An Easter Conversation

Hillbuzz[*1] asked for suggestions about how to discuss politics at the table, this Easter holiday. Here’s my suggestion:

You: “Wow, everything seems like such a mess. What are we going to do to fix things?”

Other Person: “I dunno. Make the rich pay their fair share.”

You: “Well, yeah, you’re right, everybody should pull their own weight. But that brings up the next question–what’s fair? According to information released by the IRS (and compiled by the Tax Foundation),[*2] the top 1% of American taxpayers earn 20% of the money but pay nearly 40% of the taxes. The top 5% earn 35% of all earned income, but pay 58% of all income taxes. The top 50% of all earners earn 87% of the income, and pay 97% of the taxes, which means the bottom 50% earns 13% of the income but only pay 3% of the taxes.

“The three biggest government programs other than national defense–Social Security, Medicare, and Medicaid, mostly benefit the poorer people, because the richer people don’t usually need them. So, poor people pay the least and get the most, and rich people pay the most and get the least. So, you know, we get back to the question–what’s fair?”

Other Person: “Well, all that’s well and good, but the rich are getting richer!”

You: “Actually, no, they’re not, according to the latest statistics from the Treasury Bureau,[*3] they took a hit just like everybody else in the country–since 1996, the median household income of the very top earners went down, not up. But even it it were true that the rich were getting richer, is that really a bad thing? It’s not like Monopoly–the rich getting richer doesn’t mean that everybody else is getting poorer. It’s not a zero-sum game. What do you suppose the rich do with their money? They want to earn more money, usually, which for almost all rich people means that they invest it in for-profit companies–companies that make things, companies that give people jobs, companies that will make more money for the rich people. When you take money away from rich people, you make it harder for them to invest and harder for them to give people jobs. That doesn’t sound very compassionate to me, and I know you’re a pretty nice person, so you wouldn’t want to make it harder to make jobs, would you?”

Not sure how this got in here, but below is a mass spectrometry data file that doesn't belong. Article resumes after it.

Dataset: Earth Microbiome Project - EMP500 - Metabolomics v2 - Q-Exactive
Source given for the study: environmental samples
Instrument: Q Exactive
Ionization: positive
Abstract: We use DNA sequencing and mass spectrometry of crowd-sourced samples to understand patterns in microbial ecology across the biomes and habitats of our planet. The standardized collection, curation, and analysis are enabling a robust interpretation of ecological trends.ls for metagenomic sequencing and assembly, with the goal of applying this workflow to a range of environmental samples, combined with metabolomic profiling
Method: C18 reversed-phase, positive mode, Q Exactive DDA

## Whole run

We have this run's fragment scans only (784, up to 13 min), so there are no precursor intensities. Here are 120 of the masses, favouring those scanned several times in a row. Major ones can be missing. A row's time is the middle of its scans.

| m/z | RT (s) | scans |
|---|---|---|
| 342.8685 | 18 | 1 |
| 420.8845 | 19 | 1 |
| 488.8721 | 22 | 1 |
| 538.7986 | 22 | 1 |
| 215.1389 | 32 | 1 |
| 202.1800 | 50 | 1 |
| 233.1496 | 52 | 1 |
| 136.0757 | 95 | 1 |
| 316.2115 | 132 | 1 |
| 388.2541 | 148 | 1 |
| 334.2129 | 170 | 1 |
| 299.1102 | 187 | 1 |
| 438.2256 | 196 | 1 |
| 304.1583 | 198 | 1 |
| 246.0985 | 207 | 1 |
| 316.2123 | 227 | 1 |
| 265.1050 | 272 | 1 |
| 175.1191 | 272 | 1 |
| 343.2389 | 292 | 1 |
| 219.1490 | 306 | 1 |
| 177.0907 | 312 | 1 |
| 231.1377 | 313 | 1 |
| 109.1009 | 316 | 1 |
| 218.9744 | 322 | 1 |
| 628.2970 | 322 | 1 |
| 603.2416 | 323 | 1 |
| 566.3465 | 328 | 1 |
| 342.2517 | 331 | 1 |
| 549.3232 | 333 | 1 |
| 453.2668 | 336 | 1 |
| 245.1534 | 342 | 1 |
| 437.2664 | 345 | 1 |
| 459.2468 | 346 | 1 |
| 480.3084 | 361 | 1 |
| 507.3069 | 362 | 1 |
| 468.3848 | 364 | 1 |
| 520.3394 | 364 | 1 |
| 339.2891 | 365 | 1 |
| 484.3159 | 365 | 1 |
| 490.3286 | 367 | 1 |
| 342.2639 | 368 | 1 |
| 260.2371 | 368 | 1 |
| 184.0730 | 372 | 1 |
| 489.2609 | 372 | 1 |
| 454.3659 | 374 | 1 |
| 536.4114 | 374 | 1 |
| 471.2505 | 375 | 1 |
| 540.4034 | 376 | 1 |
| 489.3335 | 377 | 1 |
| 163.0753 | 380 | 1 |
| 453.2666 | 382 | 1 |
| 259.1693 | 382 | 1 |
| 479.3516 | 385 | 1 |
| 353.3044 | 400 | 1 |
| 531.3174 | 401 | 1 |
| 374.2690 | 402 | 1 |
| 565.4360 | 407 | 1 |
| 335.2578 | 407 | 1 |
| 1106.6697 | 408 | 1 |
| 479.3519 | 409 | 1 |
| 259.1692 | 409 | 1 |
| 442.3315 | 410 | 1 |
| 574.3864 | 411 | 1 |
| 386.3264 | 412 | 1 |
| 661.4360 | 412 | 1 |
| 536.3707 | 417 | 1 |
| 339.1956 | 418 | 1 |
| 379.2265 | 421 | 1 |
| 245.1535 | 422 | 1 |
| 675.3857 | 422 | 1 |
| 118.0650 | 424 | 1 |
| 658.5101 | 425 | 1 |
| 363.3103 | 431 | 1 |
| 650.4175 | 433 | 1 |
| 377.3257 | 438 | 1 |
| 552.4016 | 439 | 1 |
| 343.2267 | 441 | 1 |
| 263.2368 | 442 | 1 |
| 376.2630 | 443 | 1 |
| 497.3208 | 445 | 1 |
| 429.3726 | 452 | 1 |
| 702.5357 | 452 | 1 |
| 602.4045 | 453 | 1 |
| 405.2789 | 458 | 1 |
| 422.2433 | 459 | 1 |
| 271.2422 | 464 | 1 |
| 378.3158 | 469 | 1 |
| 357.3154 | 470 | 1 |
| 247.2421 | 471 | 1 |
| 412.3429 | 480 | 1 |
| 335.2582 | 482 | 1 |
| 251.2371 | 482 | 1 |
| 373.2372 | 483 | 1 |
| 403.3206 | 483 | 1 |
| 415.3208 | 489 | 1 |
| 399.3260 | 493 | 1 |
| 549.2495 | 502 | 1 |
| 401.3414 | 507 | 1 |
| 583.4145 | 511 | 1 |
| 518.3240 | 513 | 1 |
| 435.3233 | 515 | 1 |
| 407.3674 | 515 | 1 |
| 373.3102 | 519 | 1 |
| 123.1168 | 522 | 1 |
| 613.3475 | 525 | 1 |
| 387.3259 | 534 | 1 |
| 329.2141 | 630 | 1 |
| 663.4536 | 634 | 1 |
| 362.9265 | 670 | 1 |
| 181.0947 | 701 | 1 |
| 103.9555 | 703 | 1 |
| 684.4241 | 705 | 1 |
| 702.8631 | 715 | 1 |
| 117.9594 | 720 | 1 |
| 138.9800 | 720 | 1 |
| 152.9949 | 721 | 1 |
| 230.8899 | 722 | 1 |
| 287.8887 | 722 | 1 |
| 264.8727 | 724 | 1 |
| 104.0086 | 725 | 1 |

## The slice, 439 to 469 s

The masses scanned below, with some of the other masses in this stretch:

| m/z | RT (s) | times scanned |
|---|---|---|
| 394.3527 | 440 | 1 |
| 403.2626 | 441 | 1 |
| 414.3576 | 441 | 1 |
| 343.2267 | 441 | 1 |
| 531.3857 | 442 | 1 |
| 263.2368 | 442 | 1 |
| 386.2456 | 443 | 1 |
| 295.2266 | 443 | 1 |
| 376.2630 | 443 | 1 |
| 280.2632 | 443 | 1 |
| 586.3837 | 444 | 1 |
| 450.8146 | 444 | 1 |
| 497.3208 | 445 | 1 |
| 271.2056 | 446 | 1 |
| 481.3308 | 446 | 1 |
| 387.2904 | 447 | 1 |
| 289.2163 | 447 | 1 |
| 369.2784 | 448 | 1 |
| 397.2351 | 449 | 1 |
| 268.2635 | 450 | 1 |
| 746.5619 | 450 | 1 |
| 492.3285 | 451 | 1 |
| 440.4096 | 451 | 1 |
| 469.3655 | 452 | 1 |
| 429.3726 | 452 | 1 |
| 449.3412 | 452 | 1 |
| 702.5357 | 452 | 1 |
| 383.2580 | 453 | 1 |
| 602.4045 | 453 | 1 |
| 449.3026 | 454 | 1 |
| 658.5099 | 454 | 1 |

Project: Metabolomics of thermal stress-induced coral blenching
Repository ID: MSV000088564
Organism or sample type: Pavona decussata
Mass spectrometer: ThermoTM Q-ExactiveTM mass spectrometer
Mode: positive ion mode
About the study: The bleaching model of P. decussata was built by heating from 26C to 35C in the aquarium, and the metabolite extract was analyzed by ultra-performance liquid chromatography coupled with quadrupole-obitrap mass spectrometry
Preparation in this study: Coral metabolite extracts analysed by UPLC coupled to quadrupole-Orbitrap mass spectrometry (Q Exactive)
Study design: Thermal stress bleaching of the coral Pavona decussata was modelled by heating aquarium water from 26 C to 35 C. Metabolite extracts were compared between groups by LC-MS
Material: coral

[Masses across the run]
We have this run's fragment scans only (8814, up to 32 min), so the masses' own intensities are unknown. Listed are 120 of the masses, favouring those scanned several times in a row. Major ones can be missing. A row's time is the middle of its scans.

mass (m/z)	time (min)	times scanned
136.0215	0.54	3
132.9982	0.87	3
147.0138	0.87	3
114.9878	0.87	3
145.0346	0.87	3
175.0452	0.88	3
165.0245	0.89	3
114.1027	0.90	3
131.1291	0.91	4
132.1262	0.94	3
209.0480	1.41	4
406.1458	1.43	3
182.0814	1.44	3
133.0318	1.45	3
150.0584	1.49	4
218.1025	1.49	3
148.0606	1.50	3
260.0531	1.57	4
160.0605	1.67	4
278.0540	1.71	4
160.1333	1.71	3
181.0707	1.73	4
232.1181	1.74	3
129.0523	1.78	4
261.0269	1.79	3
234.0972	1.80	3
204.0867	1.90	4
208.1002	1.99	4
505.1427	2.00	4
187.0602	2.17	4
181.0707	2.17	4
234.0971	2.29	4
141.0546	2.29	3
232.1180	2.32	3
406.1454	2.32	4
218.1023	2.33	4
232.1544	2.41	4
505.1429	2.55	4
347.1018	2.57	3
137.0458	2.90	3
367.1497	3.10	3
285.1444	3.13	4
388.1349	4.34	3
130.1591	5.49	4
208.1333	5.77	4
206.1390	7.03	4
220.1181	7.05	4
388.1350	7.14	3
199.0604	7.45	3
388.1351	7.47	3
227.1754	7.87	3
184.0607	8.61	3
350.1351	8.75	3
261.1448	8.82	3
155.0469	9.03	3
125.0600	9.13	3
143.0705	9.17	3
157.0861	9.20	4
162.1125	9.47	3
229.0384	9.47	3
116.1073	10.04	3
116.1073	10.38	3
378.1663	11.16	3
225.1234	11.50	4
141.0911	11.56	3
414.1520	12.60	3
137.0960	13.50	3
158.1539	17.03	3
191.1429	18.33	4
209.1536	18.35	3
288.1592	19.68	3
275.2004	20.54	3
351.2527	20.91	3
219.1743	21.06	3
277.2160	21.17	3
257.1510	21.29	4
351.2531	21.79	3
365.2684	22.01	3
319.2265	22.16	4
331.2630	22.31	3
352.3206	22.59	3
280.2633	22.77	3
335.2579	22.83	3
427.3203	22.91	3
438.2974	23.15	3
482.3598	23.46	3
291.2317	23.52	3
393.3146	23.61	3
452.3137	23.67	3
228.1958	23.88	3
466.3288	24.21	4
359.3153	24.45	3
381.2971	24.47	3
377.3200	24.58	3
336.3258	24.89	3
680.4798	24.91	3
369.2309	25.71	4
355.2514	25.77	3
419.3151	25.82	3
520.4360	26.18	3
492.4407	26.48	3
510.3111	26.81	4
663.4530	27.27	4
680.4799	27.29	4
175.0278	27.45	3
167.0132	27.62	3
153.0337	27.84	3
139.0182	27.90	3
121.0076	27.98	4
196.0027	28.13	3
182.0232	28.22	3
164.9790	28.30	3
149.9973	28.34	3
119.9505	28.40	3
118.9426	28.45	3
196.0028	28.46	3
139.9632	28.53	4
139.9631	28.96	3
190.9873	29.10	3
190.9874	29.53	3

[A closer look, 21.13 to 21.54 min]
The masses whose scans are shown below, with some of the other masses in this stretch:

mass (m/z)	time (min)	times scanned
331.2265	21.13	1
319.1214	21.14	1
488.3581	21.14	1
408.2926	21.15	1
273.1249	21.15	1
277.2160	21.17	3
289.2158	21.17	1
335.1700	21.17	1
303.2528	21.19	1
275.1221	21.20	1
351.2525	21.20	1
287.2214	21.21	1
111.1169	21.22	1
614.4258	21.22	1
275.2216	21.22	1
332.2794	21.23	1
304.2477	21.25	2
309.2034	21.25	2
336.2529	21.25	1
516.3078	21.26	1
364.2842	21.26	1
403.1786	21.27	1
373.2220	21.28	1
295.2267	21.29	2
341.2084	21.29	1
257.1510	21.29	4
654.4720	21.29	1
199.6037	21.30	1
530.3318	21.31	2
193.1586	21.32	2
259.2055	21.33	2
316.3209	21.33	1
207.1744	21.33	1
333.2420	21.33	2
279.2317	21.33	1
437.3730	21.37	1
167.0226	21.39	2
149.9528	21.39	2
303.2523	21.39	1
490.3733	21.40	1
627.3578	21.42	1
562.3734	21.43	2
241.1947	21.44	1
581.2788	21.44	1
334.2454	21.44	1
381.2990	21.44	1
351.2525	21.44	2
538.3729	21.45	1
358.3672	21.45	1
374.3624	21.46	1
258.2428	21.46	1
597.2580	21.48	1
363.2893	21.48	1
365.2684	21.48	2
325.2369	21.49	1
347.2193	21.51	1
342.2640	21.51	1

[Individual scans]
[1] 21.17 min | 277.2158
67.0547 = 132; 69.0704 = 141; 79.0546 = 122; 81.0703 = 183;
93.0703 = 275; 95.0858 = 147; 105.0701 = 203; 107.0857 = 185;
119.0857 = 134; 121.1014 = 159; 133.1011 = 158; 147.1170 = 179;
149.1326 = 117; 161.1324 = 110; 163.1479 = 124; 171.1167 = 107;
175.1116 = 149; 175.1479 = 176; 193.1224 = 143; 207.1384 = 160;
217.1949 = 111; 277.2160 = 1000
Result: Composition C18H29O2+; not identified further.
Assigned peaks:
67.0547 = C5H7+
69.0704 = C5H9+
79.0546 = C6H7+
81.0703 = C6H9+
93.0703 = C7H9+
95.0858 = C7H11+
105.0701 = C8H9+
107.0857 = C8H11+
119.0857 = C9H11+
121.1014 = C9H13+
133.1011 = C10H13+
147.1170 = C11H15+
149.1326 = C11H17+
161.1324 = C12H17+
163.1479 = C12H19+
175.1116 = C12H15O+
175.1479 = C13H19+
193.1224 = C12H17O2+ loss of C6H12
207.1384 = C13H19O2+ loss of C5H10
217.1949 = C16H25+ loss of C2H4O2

Other Person: *sputters, probably goes negative/emotional on you* -or, if somewhat rational, comes back with- “Well, then, what do YOU think we should do?”

You: Well, it would be nice if we could start giving incentives to people to invest in companies, to go to work, to really improve themselves, rather than paying off political cronies and politically-correct companies, and bailing out failing companies–let them fail!–and start working on getting our government programs working on preparing people to find something they’re good at and getting them doing that, earning their own way, being productive. There will always be those who we’ll have to help, but we need to be realistic about it. People have to pull their own weight–rich people and everybody else.”

(From here on out, you’re on your own)